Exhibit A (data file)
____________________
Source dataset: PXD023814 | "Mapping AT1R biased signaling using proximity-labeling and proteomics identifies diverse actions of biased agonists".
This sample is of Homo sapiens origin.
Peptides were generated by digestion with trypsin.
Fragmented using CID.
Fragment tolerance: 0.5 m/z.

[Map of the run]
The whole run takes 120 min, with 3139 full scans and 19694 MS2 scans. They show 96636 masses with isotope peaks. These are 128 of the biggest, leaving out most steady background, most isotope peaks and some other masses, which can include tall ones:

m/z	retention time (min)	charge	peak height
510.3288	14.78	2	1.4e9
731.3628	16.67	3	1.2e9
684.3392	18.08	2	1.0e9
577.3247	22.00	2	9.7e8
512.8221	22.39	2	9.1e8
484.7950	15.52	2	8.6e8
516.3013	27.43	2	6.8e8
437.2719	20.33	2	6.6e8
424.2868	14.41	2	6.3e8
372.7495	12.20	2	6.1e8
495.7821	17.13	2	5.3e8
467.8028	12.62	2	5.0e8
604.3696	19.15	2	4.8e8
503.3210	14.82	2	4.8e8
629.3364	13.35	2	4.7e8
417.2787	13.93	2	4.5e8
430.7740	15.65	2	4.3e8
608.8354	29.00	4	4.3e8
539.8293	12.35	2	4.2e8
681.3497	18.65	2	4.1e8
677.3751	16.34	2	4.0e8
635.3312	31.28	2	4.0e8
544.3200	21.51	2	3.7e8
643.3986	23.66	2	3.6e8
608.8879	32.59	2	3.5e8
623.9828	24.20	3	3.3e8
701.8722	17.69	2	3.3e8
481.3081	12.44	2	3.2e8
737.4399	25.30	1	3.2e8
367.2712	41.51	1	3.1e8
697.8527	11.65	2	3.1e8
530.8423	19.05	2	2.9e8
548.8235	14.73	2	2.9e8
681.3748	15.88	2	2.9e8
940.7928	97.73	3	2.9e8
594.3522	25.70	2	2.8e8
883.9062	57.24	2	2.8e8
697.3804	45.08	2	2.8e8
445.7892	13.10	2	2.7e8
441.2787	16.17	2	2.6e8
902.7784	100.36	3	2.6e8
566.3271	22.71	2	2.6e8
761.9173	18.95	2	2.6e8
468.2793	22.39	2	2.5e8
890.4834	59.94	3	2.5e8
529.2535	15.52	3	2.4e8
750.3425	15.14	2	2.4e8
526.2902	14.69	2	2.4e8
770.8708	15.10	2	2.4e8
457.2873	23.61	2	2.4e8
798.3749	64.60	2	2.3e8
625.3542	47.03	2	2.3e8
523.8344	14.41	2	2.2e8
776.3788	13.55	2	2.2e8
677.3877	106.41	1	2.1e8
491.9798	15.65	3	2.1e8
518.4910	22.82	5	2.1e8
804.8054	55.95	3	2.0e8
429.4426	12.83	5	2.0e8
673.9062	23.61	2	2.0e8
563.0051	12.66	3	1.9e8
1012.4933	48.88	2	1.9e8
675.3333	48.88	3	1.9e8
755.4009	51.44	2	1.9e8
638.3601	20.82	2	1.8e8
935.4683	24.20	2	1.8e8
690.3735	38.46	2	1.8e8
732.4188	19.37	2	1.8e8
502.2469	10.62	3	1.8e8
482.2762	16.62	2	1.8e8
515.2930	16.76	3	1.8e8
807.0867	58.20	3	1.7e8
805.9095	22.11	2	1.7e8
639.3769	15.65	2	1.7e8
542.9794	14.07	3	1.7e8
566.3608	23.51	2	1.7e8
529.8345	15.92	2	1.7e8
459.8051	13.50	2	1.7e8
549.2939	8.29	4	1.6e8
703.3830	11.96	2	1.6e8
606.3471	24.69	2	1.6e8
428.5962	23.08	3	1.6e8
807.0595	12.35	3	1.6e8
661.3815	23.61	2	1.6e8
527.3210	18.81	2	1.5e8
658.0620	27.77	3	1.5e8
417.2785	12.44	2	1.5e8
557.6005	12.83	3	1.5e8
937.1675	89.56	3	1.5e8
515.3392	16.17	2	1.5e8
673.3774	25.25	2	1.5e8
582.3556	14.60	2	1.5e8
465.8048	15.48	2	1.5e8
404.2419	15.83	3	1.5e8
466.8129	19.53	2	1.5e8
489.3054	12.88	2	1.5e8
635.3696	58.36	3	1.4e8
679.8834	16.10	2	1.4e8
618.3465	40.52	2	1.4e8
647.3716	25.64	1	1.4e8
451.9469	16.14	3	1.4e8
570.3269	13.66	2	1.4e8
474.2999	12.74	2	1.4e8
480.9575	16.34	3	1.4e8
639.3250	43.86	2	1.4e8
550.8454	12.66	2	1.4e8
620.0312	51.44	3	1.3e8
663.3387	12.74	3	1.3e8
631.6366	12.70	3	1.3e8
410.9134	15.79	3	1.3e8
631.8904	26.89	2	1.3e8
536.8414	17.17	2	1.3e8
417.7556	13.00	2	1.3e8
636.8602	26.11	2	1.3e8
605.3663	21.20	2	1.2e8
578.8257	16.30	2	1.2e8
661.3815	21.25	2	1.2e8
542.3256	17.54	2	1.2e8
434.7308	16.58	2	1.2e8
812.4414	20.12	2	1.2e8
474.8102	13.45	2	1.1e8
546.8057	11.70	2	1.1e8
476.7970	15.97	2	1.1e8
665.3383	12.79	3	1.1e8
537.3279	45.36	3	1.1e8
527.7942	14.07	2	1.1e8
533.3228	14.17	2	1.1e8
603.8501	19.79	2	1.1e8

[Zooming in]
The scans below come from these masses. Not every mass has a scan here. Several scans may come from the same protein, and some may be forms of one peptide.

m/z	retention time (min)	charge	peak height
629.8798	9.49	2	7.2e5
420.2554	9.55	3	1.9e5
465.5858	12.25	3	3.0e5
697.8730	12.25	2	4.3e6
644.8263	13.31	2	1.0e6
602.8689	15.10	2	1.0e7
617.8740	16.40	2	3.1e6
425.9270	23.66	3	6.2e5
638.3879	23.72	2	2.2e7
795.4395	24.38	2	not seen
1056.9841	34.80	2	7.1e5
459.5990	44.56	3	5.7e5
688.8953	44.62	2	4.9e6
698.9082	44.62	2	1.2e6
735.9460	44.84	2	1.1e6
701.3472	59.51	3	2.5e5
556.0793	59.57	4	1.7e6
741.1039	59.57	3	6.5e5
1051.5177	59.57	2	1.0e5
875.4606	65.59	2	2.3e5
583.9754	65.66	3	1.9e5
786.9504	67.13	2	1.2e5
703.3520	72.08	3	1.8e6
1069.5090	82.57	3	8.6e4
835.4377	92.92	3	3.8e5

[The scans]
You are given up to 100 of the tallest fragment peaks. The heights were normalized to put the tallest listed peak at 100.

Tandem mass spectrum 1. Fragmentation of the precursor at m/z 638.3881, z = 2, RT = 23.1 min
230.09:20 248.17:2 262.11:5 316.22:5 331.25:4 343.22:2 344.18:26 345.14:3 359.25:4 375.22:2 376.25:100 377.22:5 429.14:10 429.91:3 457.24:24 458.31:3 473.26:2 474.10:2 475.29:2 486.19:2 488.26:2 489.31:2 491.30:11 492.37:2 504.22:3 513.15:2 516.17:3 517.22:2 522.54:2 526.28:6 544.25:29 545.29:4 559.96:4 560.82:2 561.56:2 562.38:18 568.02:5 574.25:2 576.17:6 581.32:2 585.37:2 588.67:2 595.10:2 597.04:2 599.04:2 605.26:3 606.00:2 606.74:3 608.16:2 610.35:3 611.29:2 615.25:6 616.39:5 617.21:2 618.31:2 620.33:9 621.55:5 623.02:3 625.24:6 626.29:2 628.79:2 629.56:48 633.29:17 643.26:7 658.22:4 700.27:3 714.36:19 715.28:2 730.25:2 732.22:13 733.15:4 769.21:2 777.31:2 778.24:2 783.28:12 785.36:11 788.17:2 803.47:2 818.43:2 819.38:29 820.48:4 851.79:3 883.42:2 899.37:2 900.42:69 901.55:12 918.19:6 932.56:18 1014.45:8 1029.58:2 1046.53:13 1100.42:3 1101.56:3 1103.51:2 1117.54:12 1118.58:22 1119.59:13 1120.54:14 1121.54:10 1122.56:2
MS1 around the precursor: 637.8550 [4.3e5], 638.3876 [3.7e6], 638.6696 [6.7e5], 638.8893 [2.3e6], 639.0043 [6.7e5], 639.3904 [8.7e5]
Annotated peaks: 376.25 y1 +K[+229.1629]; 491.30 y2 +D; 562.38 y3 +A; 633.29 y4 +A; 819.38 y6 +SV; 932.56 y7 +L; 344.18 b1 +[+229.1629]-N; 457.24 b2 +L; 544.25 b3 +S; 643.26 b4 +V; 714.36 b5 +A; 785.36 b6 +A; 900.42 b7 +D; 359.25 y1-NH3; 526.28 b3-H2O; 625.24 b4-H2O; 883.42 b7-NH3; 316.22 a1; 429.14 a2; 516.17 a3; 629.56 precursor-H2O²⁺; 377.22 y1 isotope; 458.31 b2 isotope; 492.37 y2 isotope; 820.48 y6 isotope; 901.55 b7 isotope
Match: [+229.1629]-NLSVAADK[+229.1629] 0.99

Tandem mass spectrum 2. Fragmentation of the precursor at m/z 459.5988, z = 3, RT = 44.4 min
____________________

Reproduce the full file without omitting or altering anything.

Source dataset: PXD023814 | "Mapping AT1R biased signaling using proximity-labeling and proteomics identifies diverse actions of biased agonists".
This sample is of Homo sapiens origin.
Peptides were generated by digestion with trypsin.
Fragmented using CID.
Fragment tolerance: 0.5 m/z.

[Map of the run]
The whole run takes 120 min, with 3139 full scans and 19694 MS2 scans. They show 96636 masses with isotope peaks. These are 128 of the biggest, leaving out most steady background, most isotope peaks and some other masses, which can include tall ones:

m/z	retention time (min)	charge	peak height
510.3288	14.78	2	1.4e9
731.3628	16.67	3	1.2e9
684.3392	18.08	2	1.0e9
577.3247	22.00	2	9.7e8
512.8221	22.39	2	9.1e8
484.7950	15.52	2	8.6e8
516.3013	27.43	2	6.8e8
437.2719	20.33	2	6.6e8
424.2868	14.41	2	6.3e8
372.7495	12.20	2	6.1e8
495.7821	17.13	2	5.3e8
467.8028	12.62	2	5.0e8
604.3696	19.15	2	4.8e8
503.3210	14.82	2	4.8e8
629.3364	13.35	2	4.7e8
417.2787	13.93	2	4.5e8
430.7740	15.65	2	4.3e8
608.8354	29.00	4	4.3e8
539.8293	12.35	2	4.2e8
681.3497	18.65	2	4.1e8
677.3751	16.34	2	4.0e8
635.3312	31.28	2	4.0e8
544.3200	21.51	2	3.7e8
643.3986	23.66	2	3.6e8
608.8879	32.59	2	3.5e8
623.9828	24.20	3	3.3e8
701.8722	17.69	2	3.3e8
481.3081	12.44	2	3.2e8
737.4399	25.30	1	3.2e8
367.2712	41.51	1	3.1e8
697.8527	11.65	2	3.1e8
530.8423	19.05	2	2.9e8
548.8235	14.73	2	2.9e8
681.3748	15.88	2	2.9e8
940.7928	97.73	3	2.9e8
594.3522	25.70	2	2.8e8
883.9062	57.24	2	2.8e8
697.3804	45.08	2	2.8e8
445.7892	13.10	2	2.7e8
441.2787	16.17	2	2.6e8
902.7784	100.36	3	2.6e8
566.3271	22.71	2	2.6e8
761.9173	18.95	2	2.6e8
468.2793	22.39	2	2.5e8
890.4834	59.94	3	2.5e8
529.2535	15.52	3	2.4e8
750.3425	15.14	2	2.4e8
526.2902	14.69	2	2.4e8
770.8708	15.10	2	2.4e8
457.2873	23.61	2	2.4e8
798.3749	64.60	2	2.3e8
625.3542	47.03	2	2.3e8
523.8344	14.41	2	2.2e8
776.3788	13.55	2	2.2e8
677.3877	106.41	1	2.1e8
491.9798	15.65	3	2.1e8
518.4910	22.82	5	2.1e8
804.8054	55.95	3	2.0e8
429.4426	12.83	5	2.0e8
673.9062	23.61	2	2.0e8
563.0051	12.66	3	1.9e8
1012.4933	48.88	2	1.9e8
675.3333	48.88	3	1.9e8
755.4009	51.44	2	1.9e8
638.3601	20.82	2	1.8e8
935.4683	24.20	2	1.8e8
690.3735	38.46	2	1.8e8
732.4188	19.37	2	1.8e8
502.2469	10.62	3	1.8e8
482.2762	16.62	2	1.8e8
515.2930	16.76	3	1.8e8
807.0867	58.20	3	1.7e8
805.9095	22.11	2	1.7e8
639.3769	15.65	2	1.7e8
542.9794	14.07	3	1.7e8
566.3608	23.51	2	1.7e8
529.8345	15.92	2	1.7e8
459.8051	13.50	2	1.7e8
549.2939	8.29	4	1.6e8
703.3830	11.96	2	1.6e8
606.3471	24.69	2	1.6e8
428.5962	23.08	3	1.6e8
807.0595	12.35	3	1.6e8
661.3815	23.61	2	1.6e8
527.3210	18.81	2	1.5e8
658.0620	27.77	3	1.5e8
417.2785	12.44	2	1.5e8
557.6005	12.83	3	1.5e8
937.1675	89.56	3	1.5e8
515.3392	16.17	2	1.5e8
673.3774	25.25	2	1.5e8
582.3556	14.60	2	1.5e8
465.8048	15.48	2	1.5e8
404.2419	15.83	3	1.5e8
466.8129	19.53	2	1.5e8
489.3054	12.88	2	1.5e8
635.3696	58.36	3	1.4e8
679.8834	16.10	2	1.4e8
618.3465	40.52	2	1.4e8
647.3716	25.64	1	1.4e8
451.9469	16.14	3	1.4e8
570.3269	13.66	2	1.4e8
474.2999	12.74	2	1.4e8
480.9575	16.34	3	1.4e8
639.3250	43.86	2	1.4e8
550.8454	12.66	2	1.4e8
620.0312	51.44	3	1.3e8
663.3387	12.74	3	1.3e8
631.6366	12.70	3	1.3e8
410.9134	15.79	3	1.3e8
631.8904	26.89	2	1.3e8
536.8414	17.17	2	1.3e8
417.7556	13.00	2	1.3e8
636.8602	26.11	2	1.3e8
605.3663	21.20	2	1.2e8
578.8257	16.30	2	1.2e8
661.3815	21.25	2	1.2e8
542.3256	17.54	2	1.2e8
434.7308	16.58	2	1.2e8
812.4414	20.12	2	1.2e8
474.8102	13.45	2	1.1e8
546.8057	11.70	2	1.1e8
476.7970	15.97	2	1.1e8
665.3383	12.79	3	1.1e8
537.3279	45.36	3	1.1e8
527.7942	14.07	2	1.1e8
533.3228	14.17	2	1.1e8
603.8501	19.79	2	1.1e8

[Zooming in]
The scans below come from these masses. Not every mass has a scan here. Several scans may come from the same protein, and some may be forms of one peptide.

m/z	retention time (min)	charge	peak height
629.8798	9.49	2	7.2e5
420.2554	9.55	3	1.9e5
465.5858	12.25	3	3.0e5
697.8730	12.25	2	4.3e6
644.8263	13.31	2	1.0e6
602.8689	15.10	2	1.0e7
617.8740	16.40	2	3.1e6
425.9270	23.66	3	6.2e5
638.3879	23.72	2	2.2e7
795.4395	24.38	2	not seen
1056.9841	34.80	2	7.1e5
459.5990	44.56	3	5.7e5
688.8953	44.62	2	4.9e6
698.9082	44.62	2	1.2e6
735.9460	44.84	2	1.1e6
701.3472	59.51	3	2.5e5
556.0793	59.57	4	1.7e6
741.1039	59.57	3	6.5e5
1051.5177	59.57	2	1.0e5
875.4606	65.59	2	2.3e5
583.9754	65.66	3	1.9e5
786.9504	67.13	2	1.2e5
703.3520	72.08	3	1.8e6
1069.5090	82.57	3	8.6e4
835.4377	92.92	3	3.8e5

[The scans]
You are given up to 100 of the tallest fragment peaks. The heights were normalized to put the tallest listed peak at 100.

Tandem mass spectrum 1. Fragmentation of the precursor at m/z 638.3881, z = 2, RT = 23.1 min
230.09:20 248.17:2 262.11:5 316.22:5 331.25:4 343.22:2 344.18:26 345.14:3 359.25:4 375.22:2 376.25:100 377.22:5 429.14:10 429.91:3 457.24:24 458.31:3 473.26:2 474.10:2 475.29:2 486.19:2 488.26:2 489.31:2 491.30:11 492.37:2 504.22:3 513.15:2 516.17:3 517.22:2 522.54:2 526.28:6 544.25:29 545.29:4 559.96:4 560.82:2 561.56:2 562.38:18 568.02:5 574.25:2 576.17:6 581.32:2 585.37:2 588.67:2 595.10:2 597.04:2 599.04:2 605.26:3 606.00:2 606.74:3 608.16:2 610.35:3 611.29:2 615.25:6 616.39:5 617.21:2 618.31:2 620.33:9 621.55:5 623.02:3 625.24:6 626.29:2 628.79:2 629.56:48 633.29:17 643.26:7 658.22:4 700.27:3 714.36:19 715.28:2 730.25:2 732.22:13 733.15:4 769.21:2 777.31:2 778.24:2 783.28:12 785.36:11 788.17:2 803.47:2 818.43:2 819.38:29 820.48:4 851.79:3 883.42:2 899.37:2 900.42:69 901.55:12 918.19:6 932.56:18 1014.45:8 1029.58:2 1046.53:13 1100.42:3 1101.56:3 1103.51:2 1117.54:12 1118.58:22 1119.59:13 1120.54:14 1121.54:10 1122.56:2
MS1 around the precursor: 637.8550 [4.3e5], 638.3876 [3.7e6], 638.6696 [6.7e5], 638.8893 [2.3e6], 639.0043 [6.7e5], 639.3904 [8.7e5]
Annotated peaks: 376.25 y1 +K[+229.1629]; 491.30 y2 +D; 562.38 y3 +A; 633.29 y4 +A; 819.38 y6 +SV; 932.56 y7 +L; 344.18 b1 +[+229.1629]-N; 457.24 b2 +L; 544.25 b3 +S; 643.26 b4 +V; 714.36 b5 +A; 785.36 b6 +A; 900.42 b7 +D; 359.25 y1-NH3; 526.28 b3-H2O; 625.24 b4-H2O; 883.42 b7-NH3; 316.22 a1; 429.14 a2; 516.17 a3; 629.56 precursor-H2O²⁺; 377.22 y1 isotope; 458.31 b2 isotope; 492.37 y2 isotope; 820.48 y6 isotope; 901.55 b7 isotope
Match: [+229.1629]-NLSVAADK[+229.1629] 0.99

Tandem mass spectrum 2. Fragmentation of the precursor at m/z 459.5988, z = 3, RT = 44.4 min